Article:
Understanding the El Niño Phenomenon as Australia Braces for July Event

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By Reissa Su | May 7, 2014 7:08 PM EST

Australia's weather bureau has issued an alert for a "strong" El Niño in July. Climate researchers have been seeing the start of what is described as the "most powerful El Niño" event since 1997 and 1998. What happens in an El Niño?

REUTERS/Country Fire Authority
A helicopter dumps water on a bushfire burning in the Grampians bushland in the southeastern Australian state of Victoria, about 300 km (186 miles) west of Melbourne, January 17, 2014. REUTERS/Country Fire Authority (CFA)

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An El Niño is a phenomenon in the atmosphere and Pacific Ocean. Extreme weather events in Australia like droughts and bushfires are caused by changes in temperature in the Indian Ocean, according to a study published in Nature Geoscience.

The Indian Ocean Dipole (IOD) has significant consequences like the El Niño phenomenon in the Pacific Ocean. The temperature changes in the Indian Ocean will more likely to intensify due to the climate change effects.

The Indian Ocean phenomenon is a result of the interaction between the ocean and the atmosphere. The IOD usually develops in the Southern Hemisphere during winter and becomes ready in spring. Ocean temperatures off the coast of Java and Sumatra were lower than usual, while temperatures near the equator became warmer.  The changes in temperature have significant effects in the atmosphere.

The IOD can cause extreme weather in various parts of the world, including great floods in East African nations and severe droughts in Indonesia. The study linked the same phenomenon with the bushfires in Australia.

The southeast part of Australia will experience a low amount of rainfall and high temperatures during a positive IOD event. Most of the rainfall in southeast Australia during the winter and spring come from the tropical eastern part of the Indian Ocean.

Research has shown that an El Niño event can increase the global average temperature to 0.1 to 0.2 degrees Celsius. According to Live Science, this is one of the reasons why many climate scientists are concerned about the possibility of another strong El Niño.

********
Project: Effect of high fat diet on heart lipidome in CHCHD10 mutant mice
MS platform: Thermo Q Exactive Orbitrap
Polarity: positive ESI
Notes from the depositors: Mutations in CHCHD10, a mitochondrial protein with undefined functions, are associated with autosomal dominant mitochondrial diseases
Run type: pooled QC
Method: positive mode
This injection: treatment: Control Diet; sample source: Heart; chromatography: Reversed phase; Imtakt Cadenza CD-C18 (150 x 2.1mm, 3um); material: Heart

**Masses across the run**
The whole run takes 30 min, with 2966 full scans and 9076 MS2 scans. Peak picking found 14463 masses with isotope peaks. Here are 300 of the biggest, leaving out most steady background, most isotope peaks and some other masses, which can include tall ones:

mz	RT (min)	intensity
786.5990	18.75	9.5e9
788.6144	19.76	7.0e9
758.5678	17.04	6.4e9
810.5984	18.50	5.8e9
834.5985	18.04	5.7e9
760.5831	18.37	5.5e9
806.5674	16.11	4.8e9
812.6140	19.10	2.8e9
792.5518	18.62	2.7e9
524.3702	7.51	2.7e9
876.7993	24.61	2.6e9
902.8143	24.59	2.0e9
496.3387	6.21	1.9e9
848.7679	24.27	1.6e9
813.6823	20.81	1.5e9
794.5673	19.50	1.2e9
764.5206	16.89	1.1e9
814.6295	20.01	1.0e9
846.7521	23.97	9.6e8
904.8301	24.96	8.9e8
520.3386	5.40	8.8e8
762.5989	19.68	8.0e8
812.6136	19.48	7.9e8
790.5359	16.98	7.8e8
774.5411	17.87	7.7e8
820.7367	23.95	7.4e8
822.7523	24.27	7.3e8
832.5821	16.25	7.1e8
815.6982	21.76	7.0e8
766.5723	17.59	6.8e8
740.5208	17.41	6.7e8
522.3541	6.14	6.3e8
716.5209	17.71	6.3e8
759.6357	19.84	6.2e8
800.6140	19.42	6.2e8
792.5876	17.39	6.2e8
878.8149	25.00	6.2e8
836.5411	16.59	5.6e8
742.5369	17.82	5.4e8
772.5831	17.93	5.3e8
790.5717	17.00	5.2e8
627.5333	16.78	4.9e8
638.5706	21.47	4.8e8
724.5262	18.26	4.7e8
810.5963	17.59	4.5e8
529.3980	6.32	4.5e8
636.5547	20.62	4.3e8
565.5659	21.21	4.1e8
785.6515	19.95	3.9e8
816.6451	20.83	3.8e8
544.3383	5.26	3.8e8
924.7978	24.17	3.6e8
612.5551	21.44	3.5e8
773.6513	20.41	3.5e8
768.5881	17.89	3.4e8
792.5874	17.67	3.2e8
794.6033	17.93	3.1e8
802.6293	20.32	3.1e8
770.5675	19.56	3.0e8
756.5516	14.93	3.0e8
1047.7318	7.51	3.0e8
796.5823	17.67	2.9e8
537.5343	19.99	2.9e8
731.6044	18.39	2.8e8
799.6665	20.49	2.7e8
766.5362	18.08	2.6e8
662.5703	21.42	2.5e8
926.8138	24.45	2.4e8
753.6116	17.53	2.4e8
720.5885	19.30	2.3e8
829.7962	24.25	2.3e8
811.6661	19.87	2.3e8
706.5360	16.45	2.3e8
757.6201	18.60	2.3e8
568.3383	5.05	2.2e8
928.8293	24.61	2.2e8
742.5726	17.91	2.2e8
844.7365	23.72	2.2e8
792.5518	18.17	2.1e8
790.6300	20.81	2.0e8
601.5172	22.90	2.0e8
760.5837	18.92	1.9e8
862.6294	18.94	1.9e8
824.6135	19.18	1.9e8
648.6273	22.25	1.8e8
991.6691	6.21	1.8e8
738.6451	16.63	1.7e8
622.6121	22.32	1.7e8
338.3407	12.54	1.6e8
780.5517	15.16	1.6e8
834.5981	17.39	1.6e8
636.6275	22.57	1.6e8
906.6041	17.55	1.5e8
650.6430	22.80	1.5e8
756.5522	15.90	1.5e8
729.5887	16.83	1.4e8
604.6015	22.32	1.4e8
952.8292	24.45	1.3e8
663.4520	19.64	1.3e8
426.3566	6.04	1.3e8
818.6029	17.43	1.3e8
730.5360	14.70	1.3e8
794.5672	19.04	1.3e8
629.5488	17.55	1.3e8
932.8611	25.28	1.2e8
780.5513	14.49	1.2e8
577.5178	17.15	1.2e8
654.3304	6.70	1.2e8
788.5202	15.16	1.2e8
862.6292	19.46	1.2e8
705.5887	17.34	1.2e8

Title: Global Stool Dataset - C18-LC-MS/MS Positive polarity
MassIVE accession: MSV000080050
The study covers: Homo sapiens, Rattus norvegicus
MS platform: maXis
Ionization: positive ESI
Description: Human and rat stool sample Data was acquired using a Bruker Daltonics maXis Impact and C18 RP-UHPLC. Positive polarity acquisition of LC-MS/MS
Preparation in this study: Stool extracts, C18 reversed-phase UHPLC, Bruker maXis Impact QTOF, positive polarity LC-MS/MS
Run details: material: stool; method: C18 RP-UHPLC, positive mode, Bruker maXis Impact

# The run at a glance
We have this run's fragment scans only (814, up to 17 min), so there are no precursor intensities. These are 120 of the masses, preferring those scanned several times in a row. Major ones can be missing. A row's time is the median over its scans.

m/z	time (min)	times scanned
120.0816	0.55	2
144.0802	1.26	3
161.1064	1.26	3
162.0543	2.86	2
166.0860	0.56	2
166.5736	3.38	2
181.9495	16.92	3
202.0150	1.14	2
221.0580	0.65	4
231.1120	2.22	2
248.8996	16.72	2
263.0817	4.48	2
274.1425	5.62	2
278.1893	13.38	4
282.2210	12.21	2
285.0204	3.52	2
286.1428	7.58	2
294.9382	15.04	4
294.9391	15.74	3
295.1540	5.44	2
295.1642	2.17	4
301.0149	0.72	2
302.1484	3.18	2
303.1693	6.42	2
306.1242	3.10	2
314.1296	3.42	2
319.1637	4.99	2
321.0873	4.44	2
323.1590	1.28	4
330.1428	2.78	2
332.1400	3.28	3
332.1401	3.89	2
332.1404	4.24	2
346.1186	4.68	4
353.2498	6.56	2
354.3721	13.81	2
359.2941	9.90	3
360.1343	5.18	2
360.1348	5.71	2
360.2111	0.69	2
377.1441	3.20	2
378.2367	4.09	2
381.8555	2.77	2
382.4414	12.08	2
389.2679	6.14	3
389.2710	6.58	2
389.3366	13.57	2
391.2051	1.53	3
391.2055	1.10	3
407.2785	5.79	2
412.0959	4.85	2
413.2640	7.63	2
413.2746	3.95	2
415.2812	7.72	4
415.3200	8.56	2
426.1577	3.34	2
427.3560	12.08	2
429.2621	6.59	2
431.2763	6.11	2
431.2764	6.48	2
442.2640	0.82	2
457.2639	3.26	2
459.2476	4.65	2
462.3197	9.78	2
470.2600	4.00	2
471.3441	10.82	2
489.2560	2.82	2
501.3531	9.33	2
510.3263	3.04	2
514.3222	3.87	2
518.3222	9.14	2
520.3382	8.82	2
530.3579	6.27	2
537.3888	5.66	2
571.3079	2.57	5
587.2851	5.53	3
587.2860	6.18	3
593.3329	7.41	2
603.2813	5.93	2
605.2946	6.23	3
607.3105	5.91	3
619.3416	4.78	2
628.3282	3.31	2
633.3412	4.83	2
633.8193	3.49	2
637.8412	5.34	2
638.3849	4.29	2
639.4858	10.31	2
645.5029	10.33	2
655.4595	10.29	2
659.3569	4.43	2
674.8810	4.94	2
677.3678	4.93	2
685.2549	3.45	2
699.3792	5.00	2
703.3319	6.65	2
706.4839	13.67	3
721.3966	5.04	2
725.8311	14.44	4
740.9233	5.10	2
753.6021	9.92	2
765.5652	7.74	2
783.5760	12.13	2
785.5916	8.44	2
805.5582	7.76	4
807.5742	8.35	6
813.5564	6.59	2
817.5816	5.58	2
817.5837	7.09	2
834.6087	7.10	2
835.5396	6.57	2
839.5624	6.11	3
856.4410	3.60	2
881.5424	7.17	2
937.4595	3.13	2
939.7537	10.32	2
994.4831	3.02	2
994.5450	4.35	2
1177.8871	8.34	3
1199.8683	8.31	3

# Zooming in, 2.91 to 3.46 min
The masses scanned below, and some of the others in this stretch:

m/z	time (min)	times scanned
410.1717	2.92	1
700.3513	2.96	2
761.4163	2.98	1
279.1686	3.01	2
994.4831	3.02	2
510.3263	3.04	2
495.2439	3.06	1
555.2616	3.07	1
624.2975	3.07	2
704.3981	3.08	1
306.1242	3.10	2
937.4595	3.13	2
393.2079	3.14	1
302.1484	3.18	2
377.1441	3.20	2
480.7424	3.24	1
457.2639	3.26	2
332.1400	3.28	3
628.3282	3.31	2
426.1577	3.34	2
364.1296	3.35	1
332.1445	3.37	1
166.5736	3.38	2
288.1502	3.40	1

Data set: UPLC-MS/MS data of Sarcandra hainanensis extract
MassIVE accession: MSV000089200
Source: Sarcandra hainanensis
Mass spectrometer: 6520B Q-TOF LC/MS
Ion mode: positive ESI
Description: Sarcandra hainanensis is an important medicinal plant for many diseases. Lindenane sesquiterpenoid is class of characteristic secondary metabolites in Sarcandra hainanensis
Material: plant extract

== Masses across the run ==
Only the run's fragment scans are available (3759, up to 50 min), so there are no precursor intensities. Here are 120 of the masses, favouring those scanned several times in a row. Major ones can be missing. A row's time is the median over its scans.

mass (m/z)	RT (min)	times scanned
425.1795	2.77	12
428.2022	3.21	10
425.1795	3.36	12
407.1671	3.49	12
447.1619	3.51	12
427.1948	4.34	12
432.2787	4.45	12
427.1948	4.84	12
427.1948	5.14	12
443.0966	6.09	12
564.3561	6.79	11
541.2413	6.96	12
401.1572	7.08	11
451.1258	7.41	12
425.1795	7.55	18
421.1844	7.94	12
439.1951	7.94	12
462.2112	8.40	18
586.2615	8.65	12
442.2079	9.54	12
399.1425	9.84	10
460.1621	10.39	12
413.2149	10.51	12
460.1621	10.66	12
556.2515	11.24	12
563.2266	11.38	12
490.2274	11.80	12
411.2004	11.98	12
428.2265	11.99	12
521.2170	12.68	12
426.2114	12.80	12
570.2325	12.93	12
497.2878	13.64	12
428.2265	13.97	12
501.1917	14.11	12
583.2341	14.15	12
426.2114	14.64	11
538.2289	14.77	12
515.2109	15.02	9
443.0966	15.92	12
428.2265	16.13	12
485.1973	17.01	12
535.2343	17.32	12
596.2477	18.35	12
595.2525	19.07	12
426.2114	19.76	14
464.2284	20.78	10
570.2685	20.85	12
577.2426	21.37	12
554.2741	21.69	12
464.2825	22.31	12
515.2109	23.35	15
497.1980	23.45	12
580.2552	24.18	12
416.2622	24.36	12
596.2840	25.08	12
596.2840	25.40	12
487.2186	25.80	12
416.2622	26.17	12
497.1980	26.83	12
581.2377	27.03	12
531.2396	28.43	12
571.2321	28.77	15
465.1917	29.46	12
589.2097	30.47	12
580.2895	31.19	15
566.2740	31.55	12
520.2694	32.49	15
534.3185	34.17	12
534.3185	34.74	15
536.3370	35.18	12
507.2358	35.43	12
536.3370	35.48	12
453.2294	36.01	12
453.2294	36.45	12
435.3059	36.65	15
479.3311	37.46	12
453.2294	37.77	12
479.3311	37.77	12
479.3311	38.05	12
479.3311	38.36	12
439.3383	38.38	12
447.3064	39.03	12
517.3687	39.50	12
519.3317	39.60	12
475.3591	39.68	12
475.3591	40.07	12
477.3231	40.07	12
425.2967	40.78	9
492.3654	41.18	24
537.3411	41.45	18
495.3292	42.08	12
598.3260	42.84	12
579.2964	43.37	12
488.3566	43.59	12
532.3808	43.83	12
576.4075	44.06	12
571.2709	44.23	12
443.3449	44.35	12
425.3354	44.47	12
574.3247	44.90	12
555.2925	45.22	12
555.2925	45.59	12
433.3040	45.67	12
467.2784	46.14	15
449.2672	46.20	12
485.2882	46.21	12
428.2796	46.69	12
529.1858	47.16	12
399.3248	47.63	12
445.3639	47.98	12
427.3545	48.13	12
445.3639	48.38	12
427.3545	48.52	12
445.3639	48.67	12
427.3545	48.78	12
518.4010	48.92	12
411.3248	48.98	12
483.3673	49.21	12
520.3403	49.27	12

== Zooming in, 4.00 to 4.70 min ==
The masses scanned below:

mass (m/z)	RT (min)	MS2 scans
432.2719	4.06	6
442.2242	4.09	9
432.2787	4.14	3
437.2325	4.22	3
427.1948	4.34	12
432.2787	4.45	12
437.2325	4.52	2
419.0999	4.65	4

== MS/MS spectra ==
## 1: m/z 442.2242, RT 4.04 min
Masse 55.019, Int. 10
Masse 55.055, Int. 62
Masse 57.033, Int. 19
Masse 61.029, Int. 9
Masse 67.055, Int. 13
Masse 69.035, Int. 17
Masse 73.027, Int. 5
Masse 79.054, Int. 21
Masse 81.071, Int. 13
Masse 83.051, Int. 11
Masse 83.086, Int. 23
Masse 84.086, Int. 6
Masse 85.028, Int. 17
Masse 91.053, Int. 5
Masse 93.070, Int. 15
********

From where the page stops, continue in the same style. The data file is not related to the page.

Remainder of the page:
Aside from a significant warming of the ocean, an El Niño is triggered when a number of strong wind blasts from west to east off the Papua New Guinea. In 2014, scientists have already observed three powerful wind blasts with the most recent caused by the development of Category 5 Cyclone Ita which led to severe flooding in Solomon Islands.

Weather forecasters can get a better estimate of an El Niño's strength by following two key indicators. The first sign is the difference in temperature between the water in eastern and western Pacific. If there is a small temperature difference, the stronger the El Niño event will be.

Another key indicator is volume of water across the equatorial Pacific Ocean. If the volume is great, the more likely the event will get stronger too.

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(Photo: REUTERS/Country Fire Authority / )
A helicopter dumps water on a bushfire burning in the Grampians bushland in the southeastern Australian state of Victoria, about 300 km (186 miles) west of Melbourne, January 17, 2014. REUTERS/Country Fire Authority (CFA)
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